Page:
A Crowded Road

The purpose of this blog is to tell about what daily life on the campaign was like for the soldiers who experienced it.  Two things that are often overlooked are the fact that the French made up only about half of the 500,000 strong Grandé Armée.  The rest was made up of countries that had been conquered by France and its allies.

The other is that Russia didn’t have a lot of roads.  Marching a few hundred thousand soldiers (with wagons, artillery, cavalry, etc….) down the same narrow, unpaved road and there are bound to be disputes that break down among national lines.  Following is an account from an unnamed artillery lieutenant serving with troops from Würtemberg [Confederation of the Rhine, now part of Germany] in Ney’s IIIrd Corps:

Wurttemberg artillery piece

“Not only the 3rd Corps was on the march, but often the Imperial Guard as well and sometimes several other corps, all on the same road which, on top of all this, was frequently almost impassable for artillery.  As a result serious disagreements were caused every day by the extreme difficulty in observing a regular order of march.  The artillery was particularly bad in this respect, because if anything broke on a wagon or a gun, or if a horse had to be unharnessed on account of exhaustion, the vehicle in question would be cut off by the troops behind, and it was perhaps evening before it reached the bivouac and could rejoin its battery.  Under these circumstances the French infantry were so unpleasant and brutal that their officers, so as to prevent an unfortunate, godforsaken gun from travelling near, let alone in front of them, would more often than not have bayonets leveled at the leading horses and strike the soldiers of the train.  On our side this behavior aroused intense hatred and bitterest resentment…”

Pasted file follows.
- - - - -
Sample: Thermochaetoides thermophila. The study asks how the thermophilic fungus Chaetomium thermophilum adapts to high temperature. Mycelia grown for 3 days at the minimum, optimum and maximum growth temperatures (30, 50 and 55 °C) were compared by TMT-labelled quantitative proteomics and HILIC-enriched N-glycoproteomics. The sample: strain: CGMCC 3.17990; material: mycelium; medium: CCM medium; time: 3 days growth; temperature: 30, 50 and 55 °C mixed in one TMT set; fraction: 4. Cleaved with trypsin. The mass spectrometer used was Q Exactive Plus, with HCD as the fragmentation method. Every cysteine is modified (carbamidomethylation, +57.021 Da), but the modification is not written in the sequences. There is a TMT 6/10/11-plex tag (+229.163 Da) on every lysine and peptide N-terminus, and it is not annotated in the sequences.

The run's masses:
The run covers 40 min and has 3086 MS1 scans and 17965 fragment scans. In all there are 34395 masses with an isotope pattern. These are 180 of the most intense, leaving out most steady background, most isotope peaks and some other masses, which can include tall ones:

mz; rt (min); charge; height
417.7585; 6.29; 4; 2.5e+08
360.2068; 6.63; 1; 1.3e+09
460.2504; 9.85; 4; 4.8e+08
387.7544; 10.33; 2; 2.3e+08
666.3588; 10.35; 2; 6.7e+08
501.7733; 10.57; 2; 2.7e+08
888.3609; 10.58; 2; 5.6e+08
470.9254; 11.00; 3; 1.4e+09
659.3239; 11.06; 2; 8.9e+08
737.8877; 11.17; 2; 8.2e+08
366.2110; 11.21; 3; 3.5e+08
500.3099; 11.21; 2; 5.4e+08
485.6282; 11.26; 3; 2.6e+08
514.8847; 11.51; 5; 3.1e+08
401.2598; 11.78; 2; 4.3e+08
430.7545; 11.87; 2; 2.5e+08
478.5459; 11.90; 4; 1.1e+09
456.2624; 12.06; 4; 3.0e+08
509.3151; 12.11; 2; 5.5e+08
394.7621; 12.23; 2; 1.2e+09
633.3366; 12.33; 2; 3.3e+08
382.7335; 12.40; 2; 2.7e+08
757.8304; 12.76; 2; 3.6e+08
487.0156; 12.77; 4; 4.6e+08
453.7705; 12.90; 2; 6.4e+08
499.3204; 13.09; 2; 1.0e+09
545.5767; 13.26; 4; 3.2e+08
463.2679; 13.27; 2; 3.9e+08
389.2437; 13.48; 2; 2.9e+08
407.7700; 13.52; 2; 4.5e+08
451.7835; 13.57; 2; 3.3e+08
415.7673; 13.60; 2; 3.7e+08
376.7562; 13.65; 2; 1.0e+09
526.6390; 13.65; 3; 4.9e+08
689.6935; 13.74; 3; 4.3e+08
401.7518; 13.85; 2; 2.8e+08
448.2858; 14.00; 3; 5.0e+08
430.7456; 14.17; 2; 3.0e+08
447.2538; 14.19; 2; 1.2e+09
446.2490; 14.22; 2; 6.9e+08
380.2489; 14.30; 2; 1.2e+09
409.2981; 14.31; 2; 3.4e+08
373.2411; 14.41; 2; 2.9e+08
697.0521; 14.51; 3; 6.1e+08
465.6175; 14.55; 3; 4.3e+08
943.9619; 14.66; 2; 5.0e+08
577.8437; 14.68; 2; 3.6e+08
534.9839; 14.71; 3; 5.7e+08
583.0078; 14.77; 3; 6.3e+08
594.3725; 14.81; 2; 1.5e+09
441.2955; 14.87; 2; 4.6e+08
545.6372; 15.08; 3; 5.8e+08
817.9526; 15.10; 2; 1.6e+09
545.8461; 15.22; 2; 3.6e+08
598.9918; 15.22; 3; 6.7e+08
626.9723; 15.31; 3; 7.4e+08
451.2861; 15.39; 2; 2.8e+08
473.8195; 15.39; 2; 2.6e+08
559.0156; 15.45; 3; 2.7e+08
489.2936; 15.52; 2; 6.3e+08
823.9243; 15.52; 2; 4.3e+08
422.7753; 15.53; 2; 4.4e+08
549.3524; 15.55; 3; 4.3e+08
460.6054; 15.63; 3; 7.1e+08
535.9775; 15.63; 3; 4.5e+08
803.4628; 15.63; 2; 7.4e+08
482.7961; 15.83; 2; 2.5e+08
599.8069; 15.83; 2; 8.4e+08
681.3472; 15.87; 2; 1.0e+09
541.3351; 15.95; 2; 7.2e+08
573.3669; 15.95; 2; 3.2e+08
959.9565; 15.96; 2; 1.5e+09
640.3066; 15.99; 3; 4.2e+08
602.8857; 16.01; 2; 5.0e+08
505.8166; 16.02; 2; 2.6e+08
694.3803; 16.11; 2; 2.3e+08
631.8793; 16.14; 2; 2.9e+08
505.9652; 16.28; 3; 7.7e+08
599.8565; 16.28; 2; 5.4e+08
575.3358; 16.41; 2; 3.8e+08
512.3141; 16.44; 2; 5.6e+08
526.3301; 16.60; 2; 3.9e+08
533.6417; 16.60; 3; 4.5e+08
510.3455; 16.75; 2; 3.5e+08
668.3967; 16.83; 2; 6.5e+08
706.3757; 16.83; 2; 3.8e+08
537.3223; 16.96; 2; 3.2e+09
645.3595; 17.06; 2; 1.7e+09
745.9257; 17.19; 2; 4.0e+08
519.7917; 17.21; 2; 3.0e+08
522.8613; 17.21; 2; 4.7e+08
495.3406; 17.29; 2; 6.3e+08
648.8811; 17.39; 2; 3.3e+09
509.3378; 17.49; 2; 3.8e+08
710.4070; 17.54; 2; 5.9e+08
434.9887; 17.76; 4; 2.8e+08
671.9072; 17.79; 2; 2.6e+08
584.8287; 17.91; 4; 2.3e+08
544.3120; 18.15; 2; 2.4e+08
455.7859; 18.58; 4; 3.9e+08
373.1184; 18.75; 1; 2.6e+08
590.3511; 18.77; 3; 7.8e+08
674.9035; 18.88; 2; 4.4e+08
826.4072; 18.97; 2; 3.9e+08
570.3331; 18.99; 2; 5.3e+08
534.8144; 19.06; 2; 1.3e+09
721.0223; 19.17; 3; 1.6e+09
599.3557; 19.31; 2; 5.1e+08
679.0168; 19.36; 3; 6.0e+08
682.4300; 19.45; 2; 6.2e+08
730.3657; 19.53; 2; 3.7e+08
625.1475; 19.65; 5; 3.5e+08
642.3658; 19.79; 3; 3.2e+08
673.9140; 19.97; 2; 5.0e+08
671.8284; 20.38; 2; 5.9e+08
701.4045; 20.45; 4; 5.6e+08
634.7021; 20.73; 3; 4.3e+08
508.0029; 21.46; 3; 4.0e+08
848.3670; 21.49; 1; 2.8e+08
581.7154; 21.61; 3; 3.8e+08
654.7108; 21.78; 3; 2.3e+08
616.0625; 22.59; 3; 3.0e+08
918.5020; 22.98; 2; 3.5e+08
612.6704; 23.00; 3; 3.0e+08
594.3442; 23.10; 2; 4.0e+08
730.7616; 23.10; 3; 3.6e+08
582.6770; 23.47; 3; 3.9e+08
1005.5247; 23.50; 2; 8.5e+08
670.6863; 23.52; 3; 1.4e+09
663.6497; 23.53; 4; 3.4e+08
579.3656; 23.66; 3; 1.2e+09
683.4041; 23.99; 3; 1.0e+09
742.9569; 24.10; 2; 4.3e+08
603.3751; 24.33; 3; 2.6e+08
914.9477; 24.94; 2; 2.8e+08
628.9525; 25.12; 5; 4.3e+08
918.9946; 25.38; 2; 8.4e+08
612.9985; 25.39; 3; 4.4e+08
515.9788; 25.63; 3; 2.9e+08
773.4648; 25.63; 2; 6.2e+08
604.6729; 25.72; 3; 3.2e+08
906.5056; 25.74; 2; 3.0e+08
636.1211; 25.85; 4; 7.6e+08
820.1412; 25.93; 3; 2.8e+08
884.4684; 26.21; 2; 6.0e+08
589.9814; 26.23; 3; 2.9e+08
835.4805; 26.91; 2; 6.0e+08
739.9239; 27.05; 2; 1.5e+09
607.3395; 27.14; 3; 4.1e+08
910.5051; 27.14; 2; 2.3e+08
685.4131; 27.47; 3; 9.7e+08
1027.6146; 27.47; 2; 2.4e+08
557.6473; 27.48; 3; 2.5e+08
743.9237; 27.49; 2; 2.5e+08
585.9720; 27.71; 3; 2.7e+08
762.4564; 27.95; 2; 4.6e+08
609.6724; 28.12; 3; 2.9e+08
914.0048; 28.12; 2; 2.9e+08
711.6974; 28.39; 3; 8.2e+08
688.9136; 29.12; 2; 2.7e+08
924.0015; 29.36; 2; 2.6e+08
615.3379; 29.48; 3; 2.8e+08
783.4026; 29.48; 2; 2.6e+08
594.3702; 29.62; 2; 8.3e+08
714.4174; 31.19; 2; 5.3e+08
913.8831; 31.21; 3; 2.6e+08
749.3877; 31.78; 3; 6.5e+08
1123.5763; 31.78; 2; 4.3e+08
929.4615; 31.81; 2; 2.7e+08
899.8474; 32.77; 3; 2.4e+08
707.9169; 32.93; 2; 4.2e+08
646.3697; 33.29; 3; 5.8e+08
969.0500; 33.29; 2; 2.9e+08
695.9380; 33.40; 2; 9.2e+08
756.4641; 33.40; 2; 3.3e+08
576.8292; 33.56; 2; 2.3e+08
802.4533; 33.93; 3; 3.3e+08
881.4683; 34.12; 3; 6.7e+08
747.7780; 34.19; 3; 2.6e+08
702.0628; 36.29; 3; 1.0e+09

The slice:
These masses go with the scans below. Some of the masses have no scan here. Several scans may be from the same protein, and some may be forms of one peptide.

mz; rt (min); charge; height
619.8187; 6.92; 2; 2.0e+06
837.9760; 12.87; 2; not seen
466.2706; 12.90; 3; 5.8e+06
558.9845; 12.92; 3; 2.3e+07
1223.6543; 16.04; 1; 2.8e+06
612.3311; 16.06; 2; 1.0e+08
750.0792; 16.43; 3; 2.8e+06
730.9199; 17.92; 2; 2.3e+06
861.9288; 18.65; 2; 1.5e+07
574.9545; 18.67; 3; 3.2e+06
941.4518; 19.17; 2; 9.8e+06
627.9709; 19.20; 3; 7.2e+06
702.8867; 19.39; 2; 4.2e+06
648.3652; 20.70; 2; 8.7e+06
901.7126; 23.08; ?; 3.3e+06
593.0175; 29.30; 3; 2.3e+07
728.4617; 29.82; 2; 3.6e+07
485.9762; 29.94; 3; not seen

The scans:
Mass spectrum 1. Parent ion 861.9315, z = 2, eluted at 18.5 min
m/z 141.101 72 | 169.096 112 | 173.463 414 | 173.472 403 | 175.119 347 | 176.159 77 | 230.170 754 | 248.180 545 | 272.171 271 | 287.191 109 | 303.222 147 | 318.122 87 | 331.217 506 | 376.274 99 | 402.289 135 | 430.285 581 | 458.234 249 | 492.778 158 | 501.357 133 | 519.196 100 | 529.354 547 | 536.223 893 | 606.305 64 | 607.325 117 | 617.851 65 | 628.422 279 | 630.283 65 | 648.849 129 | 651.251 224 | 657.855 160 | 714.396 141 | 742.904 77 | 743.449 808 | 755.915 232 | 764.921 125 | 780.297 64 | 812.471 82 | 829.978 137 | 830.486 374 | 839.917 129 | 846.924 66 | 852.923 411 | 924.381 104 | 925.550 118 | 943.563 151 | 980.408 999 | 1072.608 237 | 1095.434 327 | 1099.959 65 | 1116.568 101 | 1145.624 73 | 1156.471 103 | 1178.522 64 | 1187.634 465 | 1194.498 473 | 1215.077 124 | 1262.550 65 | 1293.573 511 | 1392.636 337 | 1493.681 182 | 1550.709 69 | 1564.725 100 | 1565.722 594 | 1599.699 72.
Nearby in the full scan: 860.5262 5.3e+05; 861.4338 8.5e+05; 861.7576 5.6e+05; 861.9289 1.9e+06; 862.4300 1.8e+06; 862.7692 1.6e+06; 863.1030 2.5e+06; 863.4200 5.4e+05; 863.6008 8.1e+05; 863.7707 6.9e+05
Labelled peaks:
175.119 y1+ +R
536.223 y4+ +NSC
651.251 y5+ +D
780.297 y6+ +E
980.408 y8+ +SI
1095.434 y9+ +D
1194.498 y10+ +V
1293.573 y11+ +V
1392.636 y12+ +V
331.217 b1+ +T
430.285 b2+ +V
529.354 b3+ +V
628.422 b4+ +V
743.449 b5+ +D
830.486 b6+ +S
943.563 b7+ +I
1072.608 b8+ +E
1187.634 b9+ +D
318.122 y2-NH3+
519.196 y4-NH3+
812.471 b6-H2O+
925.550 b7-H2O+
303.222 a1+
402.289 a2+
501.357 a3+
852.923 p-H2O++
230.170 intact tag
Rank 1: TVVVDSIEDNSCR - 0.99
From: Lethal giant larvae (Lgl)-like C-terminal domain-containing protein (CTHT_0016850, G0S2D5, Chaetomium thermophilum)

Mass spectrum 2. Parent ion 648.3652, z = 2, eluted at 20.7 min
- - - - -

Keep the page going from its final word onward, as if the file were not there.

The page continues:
The officer wrote that his brigade often marched on the flank of the corps and sometimes, the artillery would not be able to follow them the whole way and would be obliged to return to the main road.

“…When we did this, nobody wanted to let us into the column, and we had to try and secure a tiny place on the road by dint of asking pleasantly, sometimes with insults and oaths, often at sword-point.  I can honestly say that none of the hardships and dangers of this campaign irked me half as much as this daily bickering and squabbling on the march.  As I was the only officer in the battery who spoke French, it always fell to me to conduct these wrangles.”

Source: 1812: Napoleon’s Defeat in Russia by Antony Brett-James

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